I Think We Need Ancef...
HPI: Middle age man s/p MCC with open fracture of right leg. Tourniquet applied in the field.
Physical Exam: Completely shattered tibia and fibula with 10cm open wound. Weak but palpable DP after taking tourniquet down. Intact sensation to light touch in superficial peroneal, deep peroneal, and tibial distributions. Able to wiggle toes and slight dorsiflexion.
Management: Basic Management of Open Fractures
HPI: Middle age male who presented as an adult trauma code after a fall off a horse. Patient with significant pain in right shoulder and anterior upper chest. No numbness or tingling to the right upper extremity. No weakness to the right upper extremity.
Physical Exam: significant deformity, edema, ecchymosis, tenderness to right clavicle. Normal strength with the exception of limited shoulder abduction secondary to pain on the right, normal sensation in the right upper extremity. Radial pulse 1+, biphasic on doppler on the right. Radial pulse 2, triphasic on doppler on left.
X-Ray Clavicle: oblique fracture of distal third of the right clavicle with inferior displacement of distal fragment. Associated R acromion fracture (see figure)
CTA Chest: 12 mm right subclavian artery pseudoaneurysm, suspect right subclavian view transection. Right sided ribe fractures and pneumothorax.
Management: Patient had a chest tube place, and was admitted to the STICU. Orthopedic surgery and Vascular surgery were consulted for his right clavicle fracture with underlying pseudoaneurysm. He underwent subclavian artery stenting by vascular surgery. In regards to his clavicle fracture, he was placed in sling for comfort, made non-weight bearing to right upper extremity. No operative intervention was performed.
Discussion: Clavicle fractures are very common and account for 5-10% of all fractures. Vast majority of clavicle fractures are managed non-operatively and, with VERY few exceptions, nearly all clavicle fracture can be discharged to home from the ED with outpatient follow up if they, in the rare occasion, do require surgery. 80% of clavicle fractures involve the middle third of the clavicle. Without any associated neurovascular injury, these all can be discharged to home. Patient is likely to undergo outpatient surgery if there is greater than 100% displacement.
The main associated injuries to rule out with clavicle fracture are:
1. subclavian artery/vein injury (suspect in patients with abnormal UE vascular exams, as presented in this patient case!)
2. floating shoulder, or scapulothoracic dissociation (suspect in patients with significantly widened or distracted fractures)
3. skin tenting (most patients, will have palpable deformity of clavicle with edema than may be confused for skin tenting—true skin tenting is when the skin is stretched to the point that is causes vascular compromise and skin discoloration)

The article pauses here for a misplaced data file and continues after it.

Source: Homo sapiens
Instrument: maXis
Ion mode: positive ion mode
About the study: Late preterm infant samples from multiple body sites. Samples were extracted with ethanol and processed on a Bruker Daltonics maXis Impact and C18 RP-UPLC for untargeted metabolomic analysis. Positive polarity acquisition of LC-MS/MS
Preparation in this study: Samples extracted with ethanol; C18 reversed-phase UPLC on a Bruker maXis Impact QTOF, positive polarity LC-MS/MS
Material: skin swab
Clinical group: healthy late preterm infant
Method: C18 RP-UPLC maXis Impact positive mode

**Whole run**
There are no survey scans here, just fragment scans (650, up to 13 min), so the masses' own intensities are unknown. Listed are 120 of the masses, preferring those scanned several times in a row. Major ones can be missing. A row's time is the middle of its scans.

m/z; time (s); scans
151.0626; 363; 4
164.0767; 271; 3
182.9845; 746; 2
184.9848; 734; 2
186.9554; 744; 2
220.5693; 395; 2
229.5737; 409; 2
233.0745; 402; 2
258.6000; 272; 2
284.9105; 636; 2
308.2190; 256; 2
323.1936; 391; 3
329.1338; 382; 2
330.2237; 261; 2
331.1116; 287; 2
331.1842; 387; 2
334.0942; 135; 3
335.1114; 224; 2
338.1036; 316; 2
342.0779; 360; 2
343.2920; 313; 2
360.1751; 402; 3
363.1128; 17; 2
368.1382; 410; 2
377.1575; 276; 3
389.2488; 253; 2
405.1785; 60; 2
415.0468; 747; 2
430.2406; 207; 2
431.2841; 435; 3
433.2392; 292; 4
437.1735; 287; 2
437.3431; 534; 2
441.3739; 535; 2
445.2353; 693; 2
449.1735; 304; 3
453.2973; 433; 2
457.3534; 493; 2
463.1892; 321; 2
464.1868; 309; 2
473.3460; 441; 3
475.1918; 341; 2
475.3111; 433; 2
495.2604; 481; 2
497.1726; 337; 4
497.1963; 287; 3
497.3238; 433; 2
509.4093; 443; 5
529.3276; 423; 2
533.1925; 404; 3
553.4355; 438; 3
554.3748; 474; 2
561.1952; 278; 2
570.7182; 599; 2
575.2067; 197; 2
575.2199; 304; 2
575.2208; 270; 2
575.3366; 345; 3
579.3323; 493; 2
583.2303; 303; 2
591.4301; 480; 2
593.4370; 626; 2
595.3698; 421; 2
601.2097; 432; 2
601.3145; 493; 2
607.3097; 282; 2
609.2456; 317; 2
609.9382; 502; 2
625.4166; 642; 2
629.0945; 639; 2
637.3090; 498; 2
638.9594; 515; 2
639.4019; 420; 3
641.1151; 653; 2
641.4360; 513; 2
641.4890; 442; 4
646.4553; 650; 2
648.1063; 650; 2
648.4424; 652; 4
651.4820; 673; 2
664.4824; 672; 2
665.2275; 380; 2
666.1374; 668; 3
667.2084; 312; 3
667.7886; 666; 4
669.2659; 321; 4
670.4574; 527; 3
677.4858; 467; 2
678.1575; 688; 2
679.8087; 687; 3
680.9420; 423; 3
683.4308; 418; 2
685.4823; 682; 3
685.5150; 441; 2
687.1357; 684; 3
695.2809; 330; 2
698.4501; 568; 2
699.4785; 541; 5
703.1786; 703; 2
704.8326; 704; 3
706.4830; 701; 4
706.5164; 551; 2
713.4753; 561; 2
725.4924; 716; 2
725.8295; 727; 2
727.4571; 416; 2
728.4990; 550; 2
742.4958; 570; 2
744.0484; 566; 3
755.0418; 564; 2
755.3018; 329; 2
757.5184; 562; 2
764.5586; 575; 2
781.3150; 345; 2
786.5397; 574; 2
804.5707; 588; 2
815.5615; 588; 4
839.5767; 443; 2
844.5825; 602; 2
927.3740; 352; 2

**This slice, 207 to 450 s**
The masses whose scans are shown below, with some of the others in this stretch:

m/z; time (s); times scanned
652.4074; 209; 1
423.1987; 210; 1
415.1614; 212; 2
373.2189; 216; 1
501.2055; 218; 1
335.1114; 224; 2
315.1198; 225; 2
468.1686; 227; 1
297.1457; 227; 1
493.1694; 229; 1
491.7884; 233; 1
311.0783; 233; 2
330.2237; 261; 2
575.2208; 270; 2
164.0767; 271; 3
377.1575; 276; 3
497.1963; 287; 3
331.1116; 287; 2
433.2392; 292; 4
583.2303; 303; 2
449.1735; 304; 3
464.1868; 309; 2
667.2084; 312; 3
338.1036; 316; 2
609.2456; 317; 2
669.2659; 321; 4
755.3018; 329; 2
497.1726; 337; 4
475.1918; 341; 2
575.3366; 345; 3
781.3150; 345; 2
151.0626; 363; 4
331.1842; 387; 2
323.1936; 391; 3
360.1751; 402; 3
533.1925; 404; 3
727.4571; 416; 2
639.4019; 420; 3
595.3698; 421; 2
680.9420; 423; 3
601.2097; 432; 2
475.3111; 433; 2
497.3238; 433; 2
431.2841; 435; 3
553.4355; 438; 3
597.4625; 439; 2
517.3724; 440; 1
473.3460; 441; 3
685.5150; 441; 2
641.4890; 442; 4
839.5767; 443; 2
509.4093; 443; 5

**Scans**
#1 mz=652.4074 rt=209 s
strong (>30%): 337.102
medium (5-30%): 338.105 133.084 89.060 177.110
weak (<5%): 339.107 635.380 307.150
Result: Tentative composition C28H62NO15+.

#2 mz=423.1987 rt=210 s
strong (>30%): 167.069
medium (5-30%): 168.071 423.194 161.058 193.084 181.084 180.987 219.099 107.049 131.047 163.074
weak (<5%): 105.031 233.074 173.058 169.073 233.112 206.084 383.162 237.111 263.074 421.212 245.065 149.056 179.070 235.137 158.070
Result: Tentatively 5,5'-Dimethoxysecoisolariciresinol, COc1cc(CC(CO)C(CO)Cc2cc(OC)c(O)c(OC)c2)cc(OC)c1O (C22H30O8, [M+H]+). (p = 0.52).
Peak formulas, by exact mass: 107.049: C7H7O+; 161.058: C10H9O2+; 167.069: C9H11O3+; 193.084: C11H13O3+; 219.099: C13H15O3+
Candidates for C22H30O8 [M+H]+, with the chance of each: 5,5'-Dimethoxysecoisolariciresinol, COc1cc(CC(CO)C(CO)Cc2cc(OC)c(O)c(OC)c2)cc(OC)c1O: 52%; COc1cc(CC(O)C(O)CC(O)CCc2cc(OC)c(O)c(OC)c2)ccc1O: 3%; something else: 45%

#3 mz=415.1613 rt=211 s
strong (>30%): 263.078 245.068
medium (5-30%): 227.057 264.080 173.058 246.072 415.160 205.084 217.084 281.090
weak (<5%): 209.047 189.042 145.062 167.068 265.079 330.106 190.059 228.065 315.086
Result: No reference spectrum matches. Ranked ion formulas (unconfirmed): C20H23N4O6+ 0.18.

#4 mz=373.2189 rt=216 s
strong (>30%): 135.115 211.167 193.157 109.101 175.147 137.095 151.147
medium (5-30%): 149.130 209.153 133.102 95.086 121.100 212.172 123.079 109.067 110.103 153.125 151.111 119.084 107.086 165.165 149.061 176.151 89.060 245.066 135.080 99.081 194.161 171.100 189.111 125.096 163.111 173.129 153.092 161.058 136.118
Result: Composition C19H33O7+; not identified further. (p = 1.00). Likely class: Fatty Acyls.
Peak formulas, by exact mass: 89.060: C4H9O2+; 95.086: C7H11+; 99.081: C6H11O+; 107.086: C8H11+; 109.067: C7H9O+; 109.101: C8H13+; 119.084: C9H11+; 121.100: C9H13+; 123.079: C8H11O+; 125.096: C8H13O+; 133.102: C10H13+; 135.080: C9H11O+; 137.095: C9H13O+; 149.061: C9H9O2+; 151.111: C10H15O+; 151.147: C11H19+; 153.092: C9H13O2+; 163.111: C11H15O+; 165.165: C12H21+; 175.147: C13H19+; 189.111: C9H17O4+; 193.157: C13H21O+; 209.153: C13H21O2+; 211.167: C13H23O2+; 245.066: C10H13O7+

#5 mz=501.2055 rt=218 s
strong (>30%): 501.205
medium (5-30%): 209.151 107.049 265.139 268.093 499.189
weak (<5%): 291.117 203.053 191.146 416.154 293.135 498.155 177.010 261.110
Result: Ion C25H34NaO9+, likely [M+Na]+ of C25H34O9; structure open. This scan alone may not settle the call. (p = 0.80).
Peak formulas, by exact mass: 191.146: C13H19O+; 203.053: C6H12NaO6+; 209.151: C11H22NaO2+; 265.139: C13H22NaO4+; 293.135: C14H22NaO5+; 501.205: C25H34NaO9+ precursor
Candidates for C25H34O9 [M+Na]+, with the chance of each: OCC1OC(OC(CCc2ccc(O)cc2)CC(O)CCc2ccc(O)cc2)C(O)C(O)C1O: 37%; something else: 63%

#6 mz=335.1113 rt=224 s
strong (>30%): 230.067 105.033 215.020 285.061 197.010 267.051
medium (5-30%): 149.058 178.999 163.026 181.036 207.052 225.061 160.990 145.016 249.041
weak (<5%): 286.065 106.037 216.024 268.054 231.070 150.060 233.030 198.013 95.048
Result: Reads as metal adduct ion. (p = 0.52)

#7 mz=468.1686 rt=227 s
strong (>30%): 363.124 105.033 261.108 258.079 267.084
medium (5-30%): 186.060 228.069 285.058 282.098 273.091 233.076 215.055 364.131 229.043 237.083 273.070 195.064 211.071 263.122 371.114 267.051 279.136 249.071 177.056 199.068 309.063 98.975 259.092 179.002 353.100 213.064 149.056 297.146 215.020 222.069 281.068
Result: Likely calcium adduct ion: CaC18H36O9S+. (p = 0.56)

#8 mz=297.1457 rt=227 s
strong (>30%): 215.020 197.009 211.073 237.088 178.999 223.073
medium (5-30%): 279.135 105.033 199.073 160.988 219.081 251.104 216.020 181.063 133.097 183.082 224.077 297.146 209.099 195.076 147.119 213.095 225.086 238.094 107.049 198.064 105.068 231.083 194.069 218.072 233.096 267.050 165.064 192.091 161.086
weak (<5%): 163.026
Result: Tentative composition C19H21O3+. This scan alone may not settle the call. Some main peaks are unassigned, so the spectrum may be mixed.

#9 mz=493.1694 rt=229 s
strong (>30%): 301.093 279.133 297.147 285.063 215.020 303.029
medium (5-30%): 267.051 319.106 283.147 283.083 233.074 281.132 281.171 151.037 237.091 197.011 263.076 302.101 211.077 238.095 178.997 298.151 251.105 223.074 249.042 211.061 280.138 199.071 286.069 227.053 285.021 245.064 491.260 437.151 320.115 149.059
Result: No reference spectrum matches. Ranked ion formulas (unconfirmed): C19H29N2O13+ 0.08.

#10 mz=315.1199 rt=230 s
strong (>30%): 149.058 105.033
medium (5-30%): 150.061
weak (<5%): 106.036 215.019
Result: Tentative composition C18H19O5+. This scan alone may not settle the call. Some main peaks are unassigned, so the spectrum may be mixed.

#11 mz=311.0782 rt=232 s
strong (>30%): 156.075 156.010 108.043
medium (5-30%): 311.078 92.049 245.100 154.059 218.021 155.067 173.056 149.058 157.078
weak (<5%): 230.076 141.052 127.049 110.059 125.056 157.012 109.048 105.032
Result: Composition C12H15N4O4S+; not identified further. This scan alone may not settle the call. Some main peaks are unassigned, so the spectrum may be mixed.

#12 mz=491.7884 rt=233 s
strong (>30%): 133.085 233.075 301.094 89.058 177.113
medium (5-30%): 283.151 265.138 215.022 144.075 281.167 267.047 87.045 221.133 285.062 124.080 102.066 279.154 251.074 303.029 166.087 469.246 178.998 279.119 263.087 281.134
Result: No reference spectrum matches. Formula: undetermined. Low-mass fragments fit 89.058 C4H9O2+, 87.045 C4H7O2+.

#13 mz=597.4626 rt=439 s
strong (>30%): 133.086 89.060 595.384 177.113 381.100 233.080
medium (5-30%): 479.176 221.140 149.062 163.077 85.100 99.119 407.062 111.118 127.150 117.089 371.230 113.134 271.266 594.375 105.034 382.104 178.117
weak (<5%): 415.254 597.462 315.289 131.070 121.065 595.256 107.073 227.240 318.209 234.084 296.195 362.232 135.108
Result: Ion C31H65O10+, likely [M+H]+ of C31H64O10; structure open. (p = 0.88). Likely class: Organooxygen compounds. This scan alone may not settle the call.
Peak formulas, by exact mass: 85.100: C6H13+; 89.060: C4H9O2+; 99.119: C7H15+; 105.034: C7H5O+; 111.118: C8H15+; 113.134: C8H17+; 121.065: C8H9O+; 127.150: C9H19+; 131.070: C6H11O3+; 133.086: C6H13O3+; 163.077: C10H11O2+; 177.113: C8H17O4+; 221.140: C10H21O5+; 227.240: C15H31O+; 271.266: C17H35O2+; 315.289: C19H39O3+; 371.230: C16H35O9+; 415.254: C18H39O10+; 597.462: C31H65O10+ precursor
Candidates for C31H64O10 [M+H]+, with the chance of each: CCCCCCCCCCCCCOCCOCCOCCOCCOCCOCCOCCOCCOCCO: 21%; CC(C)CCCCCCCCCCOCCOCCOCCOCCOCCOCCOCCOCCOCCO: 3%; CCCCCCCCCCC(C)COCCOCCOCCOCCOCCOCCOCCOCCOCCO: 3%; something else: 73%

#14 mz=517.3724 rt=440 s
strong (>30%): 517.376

4. pneumothorax (suspect in patients with significantly displaced clavicle fractures)
High Pressure Injection Injuries
HPI: Middle age male who presents with left index finger pain and swelling after injury involving high pressure paint spray gun. He has had increasing pain and swelling to distal portion of the finger since the incident 72 hours prior.
Physical Exam: Edema, warmth, erythema and purple discoloration to middle and distal phalanx of left index finger. Tenderness to palpation. Unable to flex and extend at DIP secondary to pain. (See image). Afebrile. No other significant findings.
Imaging: no fracture or dislocation. Increased attenuation in soft tissues below second distal phalanx (see image)
Management: This patient had no fracture or dislocation and a relatively benign appearing exam. However, given mechanism of injury and high risk of underlying injury with high pressure injection injuries, patient was admitted to Ortho Hand Service. He was given clindamycin and tetanus vaccination. He was taken to the operating room for incision and washout. Significant damage to underlying fascia and tissue found with presence of white latex-type paint. Patient did well post-op with out complications.
HPI: Middle age male who presents with left ankle pain, swelling, and deformity s/p fall down stairs. Unable to bear weight to LLE.
Physical Exam: obvious deformity, edema, ecchymosis to L ankle. TTP over medial and lateral malleolus. Unable to flex and extend at ankle 2/2 pain. DP/PT 2+. Normal sensation to light touch to dorsal surface/plantar surface/1st web space.
Diagnosis and Management: This patient has a Weber B distal fibula fracture with medial subluxation of the tibia and disruption of the mortise joint. Combination of distal fibula fracture and likely complete disruption of deltoid ligament is a bimalleolar fracture-dislocation equivalent. Thus, this is an UNSTABLE ANKLE!
Patient’s ankle was reduced using axial traction and inversion, placed in posterior sugar tong splint. Injury required 3 reductions, which is common due to the instability of this injury. Patient was admitted to Orthopedic Trauma service and scheduled for next day ORIF.
CMC ER Residents
Disclaimer: All images and x-rays included on this blog are the sole property of CMC EM Residency and cannot be used or reproduced without written permission. Patient identifiers have been redacted/changed or patient consent has been obtained. Information contained in this blog is the opinion of the author and application of material contained in this blog is at the discretion of the practitioner to verify for accuracy.